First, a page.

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Human resources in North America, Australia, New Zealand Human resources in North America, Australia, New Zealand
by Joseph Gatt
2019-11-02 09:40:00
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Sweeping generalizations about human resources in Canada and the US, Australia and New Zealand.

-First one, perhaps big one. Unless stated otherwise, in Canada, the US, Australia and New Zealand, any information you give people will be considered “not confidential” and “not classified” which means they will tend to feel free to share it with everyone around them. In Canada, the US, Australia and New Zealand, workers tend not to feel the need to compete against each other, and will share any information that they think other people will find helpful.

ausy01_400-So if you go to a meeting or a business meeting or whatever and things go horribly wrong, you want to make it clear to those who attended that what happened in the meeting stays in the meeting. Otherwise, for the next week or so, the failed meeting will be all the talk at the workplace.

-Canadians, Americans, Australians and New Zealanders tend to view cooperation as an important part of working together and doing business together. So they will want to provide complete information, and they will expect you to provide complete information. They will share any information they think can benefit the rest of the team or the company.

-Most companies have company secrets, but many companies in Canada, the US, Australia and New Zealand publish books or information that in other countries would be considered highly classified because they are basically sharing a lot of what would be considered “business secrets” in other countries. Many companies believe that they are “so good no one can beat us.”

-Now here's the thing. In Canada, the US, Australia and New Zealand, especially Canada and the US, many people have so much debt that they will turn down job offers that don't provide a high enough salary to cover their debt. So they could be very interested in working with your company, will try to negotiate the kind of salary that can help them keep making their monthly payments.

-Now in most countries around the world, a work contract is kind of a vague, loose agreement between a company and a worker, and many workers won't even bother reading it. But in Canada, the US, Australia and New Zealand a work contract is a serious deal. If workers think they are being cheated, they will refer to the contract, and if there's a contract violation of some kind, they'll probably take that to court, or in either case will confront you about the contract violation. And, they will tell everyone from the janitor the senior manager, in great detail, how you cheated them in their contract.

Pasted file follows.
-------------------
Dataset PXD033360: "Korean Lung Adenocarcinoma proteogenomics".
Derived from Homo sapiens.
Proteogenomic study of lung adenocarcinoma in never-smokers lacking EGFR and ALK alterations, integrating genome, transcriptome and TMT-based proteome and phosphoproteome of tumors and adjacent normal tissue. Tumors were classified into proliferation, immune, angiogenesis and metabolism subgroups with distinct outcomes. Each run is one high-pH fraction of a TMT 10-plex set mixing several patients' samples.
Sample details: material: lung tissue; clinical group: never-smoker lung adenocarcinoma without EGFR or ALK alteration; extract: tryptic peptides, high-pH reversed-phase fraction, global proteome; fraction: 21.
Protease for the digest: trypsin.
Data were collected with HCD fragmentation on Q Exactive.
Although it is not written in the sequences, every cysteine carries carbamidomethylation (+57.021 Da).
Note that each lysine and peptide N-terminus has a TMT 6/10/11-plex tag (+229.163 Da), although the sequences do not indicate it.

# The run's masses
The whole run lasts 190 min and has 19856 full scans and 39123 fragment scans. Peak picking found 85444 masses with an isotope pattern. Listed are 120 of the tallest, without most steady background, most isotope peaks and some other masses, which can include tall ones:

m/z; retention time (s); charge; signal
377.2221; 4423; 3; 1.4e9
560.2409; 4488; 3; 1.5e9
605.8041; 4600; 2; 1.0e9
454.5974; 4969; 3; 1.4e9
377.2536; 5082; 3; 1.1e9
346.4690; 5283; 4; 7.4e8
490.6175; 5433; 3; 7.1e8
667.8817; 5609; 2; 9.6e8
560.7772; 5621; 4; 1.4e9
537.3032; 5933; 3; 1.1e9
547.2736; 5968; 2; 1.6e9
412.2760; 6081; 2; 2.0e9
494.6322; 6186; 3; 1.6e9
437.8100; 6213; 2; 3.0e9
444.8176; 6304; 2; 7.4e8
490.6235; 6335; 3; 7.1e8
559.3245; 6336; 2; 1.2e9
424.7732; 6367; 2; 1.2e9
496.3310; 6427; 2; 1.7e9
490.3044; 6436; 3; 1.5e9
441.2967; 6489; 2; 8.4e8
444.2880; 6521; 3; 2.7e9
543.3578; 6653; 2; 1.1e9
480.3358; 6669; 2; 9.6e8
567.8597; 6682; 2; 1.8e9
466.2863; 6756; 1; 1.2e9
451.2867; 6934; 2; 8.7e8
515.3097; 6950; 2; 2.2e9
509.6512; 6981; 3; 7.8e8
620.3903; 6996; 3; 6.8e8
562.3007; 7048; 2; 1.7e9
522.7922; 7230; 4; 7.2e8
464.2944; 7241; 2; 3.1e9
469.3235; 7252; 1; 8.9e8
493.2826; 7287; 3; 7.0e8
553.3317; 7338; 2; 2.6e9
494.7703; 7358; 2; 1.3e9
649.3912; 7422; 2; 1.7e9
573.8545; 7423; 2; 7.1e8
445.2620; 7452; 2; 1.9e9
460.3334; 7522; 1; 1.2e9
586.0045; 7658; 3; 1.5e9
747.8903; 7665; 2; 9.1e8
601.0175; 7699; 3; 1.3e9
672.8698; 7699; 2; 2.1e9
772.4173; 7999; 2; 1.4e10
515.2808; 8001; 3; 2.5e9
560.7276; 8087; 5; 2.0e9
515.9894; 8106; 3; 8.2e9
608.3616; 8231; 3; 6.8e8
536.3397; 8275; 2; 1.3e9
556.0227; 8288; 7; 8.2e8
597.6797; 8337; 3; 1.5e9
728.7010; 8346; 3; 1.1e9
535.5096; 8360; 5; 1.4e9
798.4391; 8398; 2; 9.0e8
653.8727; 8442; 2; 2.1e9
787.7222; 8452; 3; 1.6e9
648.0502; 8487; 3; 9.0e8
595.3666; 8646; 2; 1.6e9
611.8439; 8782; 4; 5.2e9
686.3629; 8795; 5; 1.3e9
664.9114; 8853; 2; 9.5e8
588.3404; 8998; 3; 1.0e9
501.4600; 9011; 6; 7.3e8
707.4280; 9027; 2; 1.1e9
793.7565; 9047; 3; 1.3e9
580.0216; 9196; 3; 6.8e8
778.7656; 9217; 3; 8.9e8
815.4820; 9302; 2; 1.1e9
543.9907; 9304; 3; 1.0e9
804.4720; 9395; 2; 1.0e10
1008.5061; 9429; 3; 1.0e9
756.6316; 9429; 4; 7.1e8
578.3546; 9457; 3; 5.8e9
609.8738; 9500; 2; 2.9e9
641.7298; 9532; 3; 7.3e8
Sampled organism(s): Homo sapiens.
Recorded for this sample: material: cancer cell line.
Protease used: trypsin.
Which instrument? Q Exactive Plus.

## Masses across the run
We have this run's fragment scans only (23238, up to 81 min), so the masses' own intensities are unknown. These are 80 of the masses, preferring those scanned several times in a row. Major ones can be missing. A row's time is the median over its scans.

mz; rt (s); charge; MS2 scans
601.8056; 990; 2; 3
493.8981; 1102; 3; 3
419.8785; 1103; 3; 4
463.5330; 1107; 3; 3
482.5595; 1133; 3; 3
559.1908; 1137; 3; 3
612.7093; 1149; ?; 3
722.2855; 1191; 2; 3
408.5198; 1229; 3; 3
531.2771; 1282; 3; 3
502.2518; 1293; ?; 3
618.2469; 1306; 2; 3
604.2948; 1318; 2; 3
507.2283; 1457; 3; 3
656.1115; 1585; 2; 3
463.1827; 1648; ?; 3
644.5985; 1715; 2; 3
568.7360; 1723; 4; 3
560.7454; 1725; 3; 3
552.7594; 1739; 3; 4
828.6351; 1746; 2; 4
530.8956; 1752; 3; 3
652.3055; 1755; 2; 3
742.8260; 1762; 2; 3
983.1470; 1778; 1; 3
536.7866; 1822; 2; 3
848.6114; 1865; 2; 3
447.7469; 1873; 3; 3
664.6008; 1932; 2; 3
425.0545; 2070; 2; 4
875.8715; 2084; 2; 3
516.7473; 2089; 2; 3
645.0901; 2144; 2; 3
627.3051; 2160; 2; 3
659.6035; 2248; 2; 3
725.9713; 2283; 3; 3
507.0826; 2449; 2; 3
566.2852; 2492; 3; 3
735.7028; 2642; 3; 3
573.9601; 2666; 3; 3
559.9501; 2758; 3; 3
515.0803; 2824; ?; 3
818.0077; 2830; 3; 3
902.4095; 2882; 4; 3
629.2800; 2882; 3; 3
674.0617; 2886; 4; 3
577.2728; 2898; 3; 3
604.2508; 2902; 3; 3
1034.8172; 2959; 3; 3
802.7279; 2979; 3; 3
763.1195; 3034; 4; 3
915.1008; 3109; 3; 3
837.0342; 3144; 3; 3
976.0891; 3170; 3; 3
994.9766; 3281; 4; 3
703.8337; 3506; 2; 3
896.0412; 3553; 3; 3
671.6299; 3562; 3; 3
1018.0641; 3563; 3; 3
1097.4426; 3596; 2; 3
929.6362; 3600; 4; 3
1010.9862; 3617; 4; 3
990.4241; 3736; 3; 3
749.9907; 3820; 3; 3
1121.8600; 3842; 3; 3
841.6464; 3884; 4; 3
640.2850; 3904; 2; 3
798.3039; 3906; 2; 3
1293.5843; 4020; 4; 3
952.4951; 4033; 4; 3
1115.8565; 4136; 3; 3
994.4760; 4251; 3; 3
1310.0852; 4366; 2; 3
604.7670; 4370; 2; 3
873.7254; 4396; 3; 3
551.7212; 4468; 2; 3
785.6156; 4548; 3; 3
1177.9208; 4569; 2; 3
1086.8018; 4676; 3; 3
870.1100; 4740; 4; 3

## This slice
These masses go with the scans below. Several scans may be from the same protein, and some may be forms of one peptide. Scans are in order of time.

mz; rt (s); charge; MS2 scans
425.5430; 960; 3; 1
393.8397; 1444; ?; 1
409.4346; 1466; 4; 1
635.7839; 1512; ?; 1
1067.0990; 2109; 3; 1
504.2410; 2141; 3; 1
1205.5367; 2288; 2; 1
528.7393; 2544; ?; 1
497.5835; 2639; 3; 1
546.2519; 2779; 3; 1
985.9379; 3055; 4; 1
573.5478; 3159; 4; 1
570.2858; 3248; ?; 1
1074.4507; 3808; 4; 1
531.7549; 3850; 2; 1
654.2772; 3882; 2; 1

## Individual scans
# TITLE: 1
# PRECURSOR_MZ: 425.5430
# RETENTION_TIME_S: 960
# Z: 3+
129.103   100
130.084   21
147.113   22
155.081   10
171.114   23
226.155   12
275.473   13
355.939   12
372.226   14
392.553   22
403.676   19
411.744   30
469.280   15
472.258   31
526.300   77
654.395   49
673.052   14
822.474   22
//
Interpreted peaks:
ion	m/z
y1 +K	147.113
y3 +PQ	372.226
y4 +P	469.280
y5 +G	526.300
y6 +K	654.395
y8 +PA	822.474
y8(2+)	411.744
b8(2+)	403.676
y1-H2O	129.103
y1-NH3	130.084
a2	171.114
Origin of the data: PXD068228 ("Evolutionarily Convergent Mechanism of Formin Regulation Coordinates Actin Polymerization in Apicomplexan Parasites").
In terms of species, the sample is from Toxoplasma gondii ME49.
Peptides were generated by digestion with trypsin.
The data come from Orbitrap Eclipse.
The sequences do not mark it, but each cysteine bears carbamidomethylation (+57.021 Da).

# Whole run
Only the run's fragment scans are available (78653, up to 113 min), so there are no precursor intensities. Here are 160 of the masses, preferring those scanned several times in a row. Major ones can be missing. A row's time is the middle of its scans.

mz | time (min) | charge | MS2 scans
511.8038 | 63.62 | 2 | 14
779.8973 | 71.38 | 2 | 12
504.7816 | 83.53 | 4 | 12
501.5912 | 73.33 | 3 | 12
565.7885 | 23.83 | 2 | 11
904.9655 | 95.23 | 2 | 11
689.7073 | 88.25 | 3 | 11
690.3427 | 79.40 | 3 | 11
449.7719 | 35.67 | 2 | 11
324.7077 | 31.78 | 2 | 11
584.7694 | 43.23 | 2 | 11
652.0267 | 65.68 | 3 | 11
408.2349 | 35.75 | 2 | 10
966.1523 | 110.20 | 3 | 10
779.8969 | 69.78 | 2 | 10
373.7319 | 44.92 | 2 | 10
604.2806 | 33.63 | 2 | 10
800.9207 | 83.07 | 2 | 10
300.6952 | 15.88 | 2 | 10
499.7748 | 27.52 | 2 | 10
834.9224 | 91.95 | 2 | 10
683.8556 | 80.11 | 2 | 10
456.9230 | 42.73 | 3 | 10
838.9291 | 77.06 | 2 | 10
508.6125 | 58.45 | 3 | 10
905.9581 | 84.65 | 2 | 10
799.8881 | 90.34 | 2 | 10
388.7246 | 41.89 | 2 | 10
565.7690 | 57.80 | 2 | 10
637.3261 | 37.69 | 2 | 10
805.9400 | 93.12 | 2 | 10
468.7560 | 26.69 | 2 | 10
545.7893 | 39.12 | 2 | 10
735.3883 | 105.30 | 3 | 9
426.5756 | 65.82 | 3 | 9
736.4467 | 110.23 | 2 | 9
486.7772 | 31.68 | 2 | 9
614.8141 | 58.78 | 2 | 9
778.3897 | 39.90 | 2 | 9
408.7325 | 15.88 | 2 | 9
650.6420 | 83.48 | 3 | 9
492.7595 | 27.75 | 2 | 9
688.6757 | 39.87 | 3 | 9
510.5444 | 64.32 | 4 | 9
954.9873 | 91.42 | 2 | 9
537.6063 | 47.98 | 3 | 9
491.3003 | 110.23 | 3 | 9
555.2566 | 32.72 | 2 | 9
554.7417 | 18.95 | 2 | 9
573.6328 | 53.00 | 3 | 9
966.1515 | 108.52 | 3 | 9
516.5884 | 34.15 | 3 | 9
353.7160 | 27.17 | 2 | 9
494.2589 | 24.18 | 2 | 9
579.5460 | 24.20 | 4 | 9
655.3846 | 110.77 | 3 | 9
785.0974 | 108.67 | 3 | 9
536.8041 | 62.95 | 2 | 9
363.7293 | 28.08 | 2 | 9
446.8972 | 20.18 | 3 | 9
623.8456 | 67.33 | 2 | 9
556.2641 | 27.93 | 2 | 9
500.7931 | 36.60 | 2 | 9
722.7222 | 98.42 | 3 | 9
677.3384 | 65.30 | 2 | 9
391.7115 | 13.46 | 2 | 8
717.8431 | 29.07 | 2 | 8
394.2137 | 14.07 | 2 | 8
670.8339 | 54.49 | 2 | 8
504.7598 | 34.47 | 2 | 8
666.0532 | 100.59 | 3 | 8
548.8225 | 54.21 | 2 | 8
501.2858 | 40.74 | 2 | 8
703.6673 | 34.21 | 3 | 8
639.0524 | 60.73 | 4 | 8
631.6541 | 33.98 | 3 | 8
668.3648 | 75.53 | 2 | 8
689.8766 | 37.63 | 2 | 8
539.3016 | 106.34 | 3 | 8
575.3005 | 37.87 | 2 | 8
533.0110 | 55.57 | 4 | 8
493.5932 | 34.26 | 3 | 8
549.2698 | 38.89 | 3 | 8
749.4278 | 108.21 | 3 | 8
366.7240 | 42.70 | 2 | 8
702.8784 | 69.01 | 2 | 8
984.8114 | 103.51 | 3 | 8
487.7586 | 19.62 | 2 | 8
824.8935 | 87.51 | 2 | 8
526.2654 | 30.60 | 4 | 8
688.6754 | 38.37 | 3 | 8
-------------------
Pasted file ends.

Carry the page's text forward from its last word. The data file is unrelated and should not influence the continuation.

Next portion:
-Canadians, Americans, Australians and New Zealanders tend to look for something they like to call “well rounded” and “flexible” people. That is most people try to show diverse skills and talents in their resumes and cover letters. During the job interview, they will try to show that they have a wide range of skills that they can use on the job.

-In most countries, deadlines are vague and time is a loose notion. However, in Canada, the US, Australia and New Zealand deadlines tend to be strict. Bring it on my desk by Friday means it should be on his or her desk by Friday.

-Different workplaces work differently. But many Canadians, Americans, Australians and New Zealanders have something called “stream of consciousness conversation” which means they will say pretty much everything and anything that comes to mind. If they're thinking about their weekend, or reminiscing a fight they had with their ex, or have some kind of memory about their 15th surprise birthday party, or remember that 1996 presidential debate or whatever, they'll just talk about that.

-In most Canadian, American, Australian and New Zealander companies, people don't get hints and don't get innuendoes. So if you hang an “angry birds” poster on your desk, they'll probably think it's because you like angry birds or something.

-If there are problem people in the office, Canadians, Americans, Australians and New Zealanders have kind of an “either he's out or I'm out” attitude. So if you don't get rid of problem people, a lot of “good” people are probably going to get a job elsewhere.

-Finally, something that can be shocking in many countries, Canadians, Americans, Australians and New Zealanders openly discuss other job opportunities in their office, sometimes even in the presence of the CEO or of important people. If you are company A, a lot of conversations will be like “at company B they pay this much, and at company C you have this, and did you see the ad for company D, and I think I'll try much luck by applying at company E.” Don't be shocked by this.


     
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